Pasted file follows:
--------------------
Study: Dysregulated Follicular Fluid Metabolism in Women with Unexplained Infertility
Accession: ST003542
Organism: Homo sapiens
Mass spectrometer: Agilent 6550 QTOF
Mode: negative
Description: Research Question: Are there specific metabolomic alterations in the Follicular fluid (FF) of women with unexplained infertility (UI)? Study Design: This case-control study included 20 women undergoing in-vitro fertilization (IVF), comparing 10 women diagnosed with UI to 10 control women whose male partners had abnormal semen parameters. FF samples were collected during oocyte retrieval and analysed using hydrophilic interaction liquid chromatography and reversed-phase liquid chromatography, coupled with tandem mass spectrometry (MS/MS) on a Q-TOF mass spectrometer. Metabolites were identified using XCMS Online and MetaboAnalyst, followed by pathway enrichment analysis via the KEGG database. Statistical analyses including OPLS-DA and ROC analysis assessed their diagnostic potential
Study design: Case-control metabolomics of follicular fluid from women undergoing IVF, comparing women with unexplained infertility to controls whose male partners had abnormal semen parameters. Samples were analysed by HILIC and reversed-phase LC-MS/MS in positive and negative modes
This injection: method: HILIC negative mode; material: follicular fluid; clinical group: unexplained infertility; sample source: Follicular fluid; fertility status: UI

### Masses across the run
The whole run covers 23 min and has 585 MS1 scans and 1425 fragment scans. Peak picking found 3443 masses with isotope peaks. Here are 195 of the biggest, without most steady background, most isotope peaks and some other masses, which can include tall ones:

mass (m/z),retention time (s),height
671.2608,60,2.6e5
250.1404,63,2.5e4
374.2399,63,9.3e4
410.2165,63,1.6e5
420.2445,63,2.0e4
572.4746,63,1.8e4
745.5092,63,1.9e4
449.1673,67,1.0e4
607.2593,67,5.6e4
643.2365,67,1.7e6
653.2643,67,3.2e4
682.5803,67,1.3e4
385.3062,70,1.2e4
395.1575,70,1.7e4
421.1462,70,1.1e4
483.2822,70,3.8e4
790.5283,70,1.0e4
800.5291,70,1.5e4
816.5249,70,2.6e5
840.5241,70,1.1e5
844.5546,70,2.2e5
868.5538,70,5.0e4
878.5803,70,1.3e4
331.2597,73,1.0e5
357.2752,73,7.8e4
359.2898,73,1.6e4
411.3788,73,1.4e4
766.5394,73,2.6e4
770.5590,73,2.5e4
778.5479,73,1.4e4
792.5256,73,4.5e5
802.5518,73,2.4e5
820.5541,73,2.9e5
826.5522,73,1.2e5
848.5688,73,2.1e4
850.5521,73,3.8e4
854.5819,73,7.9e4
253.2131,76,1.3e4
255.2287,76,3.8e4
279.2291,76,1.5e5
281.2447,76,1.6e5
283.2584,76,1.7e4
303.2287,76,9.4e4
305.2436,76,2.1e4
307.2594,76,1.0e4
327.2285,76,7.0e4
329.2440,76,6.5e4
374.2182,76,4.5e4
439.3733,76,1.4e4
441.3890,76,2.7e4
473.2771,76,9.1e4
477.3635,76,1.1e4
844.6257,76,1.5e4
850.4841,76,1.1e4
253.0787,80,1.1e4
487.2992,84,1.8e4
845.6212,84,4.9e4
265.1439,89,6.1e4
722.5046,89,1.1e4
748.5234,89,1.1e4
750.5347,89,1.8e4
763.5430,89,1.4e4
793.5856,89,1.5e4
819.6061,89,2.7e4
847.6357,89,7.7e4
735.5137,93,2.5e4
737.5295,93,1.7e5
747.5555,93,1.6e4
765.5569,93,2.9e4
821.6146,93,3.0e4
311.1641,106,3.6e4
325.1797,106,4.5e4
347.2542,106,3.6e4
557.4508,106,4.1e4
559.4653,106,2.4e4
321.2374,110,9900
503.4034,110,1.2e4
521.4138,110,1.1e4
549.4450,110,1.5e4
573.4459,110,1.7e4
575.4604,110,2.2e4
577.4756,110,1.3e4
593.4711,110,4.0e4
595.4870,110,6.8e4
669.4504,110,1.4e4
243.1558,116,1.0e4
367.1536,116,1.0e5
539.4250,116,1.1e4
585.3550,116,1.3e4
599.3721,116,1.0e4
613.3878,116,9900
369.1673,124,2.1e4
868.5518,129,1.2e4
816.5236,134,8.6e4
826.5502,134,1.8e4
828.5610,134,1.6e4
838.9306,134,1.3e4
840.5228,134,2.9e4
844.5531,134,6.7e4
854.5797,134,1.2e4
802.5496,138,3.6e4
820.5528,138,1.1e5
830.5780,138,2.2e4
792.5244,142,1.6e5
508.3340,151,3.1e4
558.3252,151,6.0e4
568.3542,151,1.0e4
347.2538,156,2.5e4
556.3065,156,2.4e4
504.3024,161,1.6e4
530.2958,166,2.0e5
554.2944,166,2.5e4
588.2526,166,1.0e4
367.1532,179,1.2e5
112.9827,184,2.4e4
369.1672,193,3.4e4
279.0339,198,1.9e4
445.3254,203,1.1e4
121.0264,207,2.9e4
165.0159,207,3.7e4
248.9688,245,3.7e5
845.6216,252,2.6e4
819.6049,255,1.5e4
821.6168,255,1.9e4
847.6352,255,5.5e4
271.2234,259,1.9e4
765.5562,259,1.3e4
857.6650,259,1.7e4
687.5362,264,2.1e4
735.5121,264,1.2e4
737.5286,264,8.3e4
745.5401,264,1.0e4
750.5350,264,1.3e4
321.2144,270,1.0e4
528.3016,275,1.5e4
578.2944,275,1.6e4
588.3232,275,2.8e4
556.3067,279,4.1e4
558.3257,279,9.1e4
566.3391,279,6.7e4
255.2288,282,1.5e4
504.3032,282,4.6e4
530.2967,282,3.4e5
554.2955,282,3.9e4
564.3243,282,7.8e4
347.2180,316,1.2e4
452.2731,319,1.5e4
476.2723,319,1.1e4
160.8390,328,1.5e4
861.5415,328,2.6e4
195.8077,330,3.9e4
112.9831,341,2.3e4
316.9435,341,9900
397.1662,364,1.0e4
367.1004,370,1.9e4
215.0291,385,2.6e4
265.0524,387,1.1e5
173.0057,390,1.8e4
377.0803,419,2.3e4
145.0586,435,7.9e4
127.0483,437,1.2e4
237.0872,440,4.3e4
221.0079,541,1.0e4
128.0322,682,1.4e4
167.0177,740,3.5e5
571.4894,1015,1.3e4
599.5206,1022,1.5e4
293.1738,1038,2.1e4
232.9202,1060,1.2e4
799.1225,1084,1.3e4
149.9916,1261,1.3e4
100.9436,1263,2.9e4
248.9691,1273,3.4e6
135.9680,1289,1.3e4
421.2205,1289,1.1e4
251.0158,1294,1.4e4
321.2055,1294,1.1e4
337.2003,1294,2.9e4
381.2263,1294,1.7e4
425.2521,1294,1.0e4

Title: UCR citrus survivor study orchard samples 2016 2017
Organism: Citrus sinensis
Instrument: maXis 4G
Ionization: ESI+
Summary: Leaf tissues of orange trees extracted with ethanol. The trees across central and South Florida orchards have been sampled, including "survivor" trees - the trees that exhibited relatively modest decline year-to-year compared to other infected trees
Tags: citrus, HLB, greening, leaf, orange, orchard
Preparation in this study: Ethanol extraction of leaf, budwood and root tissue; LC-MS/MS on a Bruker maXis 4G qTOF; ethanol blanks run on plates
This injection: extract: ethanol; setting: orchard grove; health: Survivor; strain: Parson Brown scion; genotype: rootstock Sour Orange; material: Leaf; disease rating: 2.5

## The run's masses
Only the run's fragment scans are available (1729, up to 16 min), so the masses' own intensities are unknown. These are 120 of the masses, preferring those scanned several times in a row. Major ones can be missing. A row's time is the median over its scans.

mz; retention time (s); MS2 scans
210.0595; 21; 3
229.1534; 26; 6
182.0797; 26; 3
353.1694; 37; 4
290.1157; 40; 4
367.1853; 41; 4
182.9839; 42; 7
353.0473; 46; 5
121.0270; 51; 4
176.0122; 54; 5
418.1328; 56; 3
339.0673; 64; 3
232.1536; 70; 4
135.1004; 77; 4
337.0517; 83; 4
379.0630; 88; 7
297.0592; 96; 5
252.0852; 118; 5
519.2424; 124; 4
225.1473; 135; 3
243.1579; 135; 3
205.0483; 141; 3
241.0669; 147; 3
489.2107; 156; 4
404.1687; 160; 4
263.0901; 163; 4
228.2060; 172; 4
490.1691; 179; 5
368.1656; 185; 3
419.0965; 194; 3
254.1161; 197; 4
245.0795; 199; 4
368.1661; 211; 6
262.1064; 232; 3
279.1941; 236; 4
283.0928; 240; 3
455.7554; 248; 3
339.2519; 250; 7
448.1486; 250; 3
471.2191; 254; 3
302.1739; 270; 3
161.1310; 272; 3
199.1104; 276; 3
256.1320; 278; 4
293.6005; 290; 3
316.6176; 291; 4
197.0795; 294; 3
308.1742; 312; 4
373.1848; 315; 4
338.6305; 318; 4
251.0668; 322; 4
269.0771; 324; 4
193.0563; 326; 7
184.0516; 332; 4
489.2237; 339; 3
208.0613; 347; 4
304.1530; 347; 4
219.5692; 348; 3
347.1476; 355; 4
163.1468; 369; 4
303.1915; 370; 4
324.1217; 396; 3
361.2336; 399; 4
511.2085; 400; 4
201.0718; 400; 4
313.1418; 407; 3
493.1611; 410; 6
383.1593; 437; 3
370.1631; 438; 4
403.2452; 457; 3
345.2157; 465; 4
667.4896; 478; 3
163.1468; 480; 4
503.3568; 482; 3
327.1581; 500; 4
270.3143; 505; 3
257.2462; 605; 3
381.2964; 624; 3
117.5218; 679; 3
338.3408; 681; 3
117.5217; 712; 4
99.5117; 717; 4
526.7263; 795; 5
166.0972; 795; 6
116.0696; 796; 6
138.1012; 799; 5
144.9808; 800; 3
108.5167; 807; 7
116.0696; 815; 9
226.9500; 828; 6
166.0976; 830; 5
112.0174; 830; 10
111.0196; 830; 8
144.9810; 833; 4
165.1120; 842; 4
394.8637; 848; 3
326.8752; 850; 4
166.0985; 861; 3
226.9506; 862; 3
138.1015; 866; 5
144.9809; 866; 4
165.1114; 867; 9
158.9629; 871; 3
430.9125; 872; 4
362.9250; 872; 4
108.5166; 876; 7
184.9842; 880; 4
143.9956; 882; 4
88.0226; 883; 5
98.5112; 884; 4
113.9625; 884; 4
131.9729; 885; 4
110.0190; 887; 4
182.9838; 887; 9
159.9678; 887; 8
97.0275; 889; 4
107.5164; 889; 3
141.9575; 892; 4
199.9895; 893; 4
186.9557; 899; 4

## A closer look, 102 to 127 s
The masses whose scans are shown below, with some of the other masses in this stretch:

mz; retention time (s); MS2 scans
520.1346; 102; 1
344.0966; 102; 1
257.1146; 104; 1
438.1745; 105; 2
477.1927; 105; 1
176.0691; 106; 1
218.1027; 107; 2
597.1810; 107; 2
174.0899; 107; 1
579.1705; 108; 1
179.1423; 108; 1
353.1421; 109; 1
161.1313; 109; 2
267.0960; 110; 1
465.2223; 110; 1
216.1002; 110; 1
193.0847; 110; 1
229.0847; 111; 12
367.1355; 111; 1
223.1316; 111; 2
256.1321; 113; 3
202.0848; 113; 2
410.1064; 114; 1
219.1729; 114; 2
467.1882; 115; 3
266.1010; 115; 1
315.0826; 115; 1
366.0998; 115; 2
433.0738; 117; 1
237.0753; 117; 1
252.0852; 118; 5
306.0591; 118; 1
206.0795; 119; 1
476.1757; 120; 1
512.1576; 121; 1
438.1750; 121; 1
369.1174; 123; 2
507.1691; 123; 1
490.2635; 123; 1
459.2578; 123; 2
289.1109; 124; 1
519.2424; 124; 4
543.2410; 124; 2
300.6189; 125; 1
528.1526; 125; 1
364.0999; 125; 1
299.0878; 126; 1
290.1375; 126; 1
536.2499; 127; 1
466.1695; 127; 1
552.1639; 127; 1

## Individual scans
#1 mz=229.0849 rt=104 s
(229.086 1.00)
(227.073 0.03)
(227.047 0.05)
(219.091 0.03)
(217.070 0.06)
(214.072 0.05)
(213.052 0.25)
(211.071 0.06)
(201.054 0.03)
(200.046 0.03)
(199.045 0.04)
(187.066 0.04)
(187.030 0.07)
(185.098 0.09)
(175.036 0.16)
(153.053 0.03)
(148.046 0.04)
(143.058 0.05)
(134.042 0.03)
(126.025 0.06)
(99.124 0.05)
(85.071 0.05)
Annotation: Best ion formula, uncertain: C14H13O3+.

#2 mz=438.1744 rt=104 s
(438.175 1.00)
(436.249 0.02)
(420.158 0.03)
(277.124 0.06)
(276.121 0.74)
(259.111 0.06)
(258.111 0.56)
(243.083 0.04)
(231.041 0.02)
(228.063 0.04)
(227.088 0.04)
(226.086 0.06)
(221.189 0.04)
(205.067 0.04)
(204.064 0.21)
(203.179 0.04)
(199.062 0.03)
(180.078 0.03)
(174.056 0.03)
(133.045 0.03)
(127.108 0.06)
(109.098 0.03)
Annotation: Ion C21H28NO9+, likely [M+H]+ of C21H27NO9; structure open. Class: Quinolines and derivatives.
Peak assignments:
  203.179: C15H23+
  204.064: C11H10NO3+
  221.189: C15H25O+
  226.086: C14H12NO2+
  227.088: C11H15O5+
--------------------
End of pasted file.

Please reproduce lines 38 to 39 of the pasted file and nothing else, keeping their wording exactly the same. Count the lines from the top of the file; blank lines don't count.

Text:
411.3788,73,1.4e4
766.5394,73,2.6e4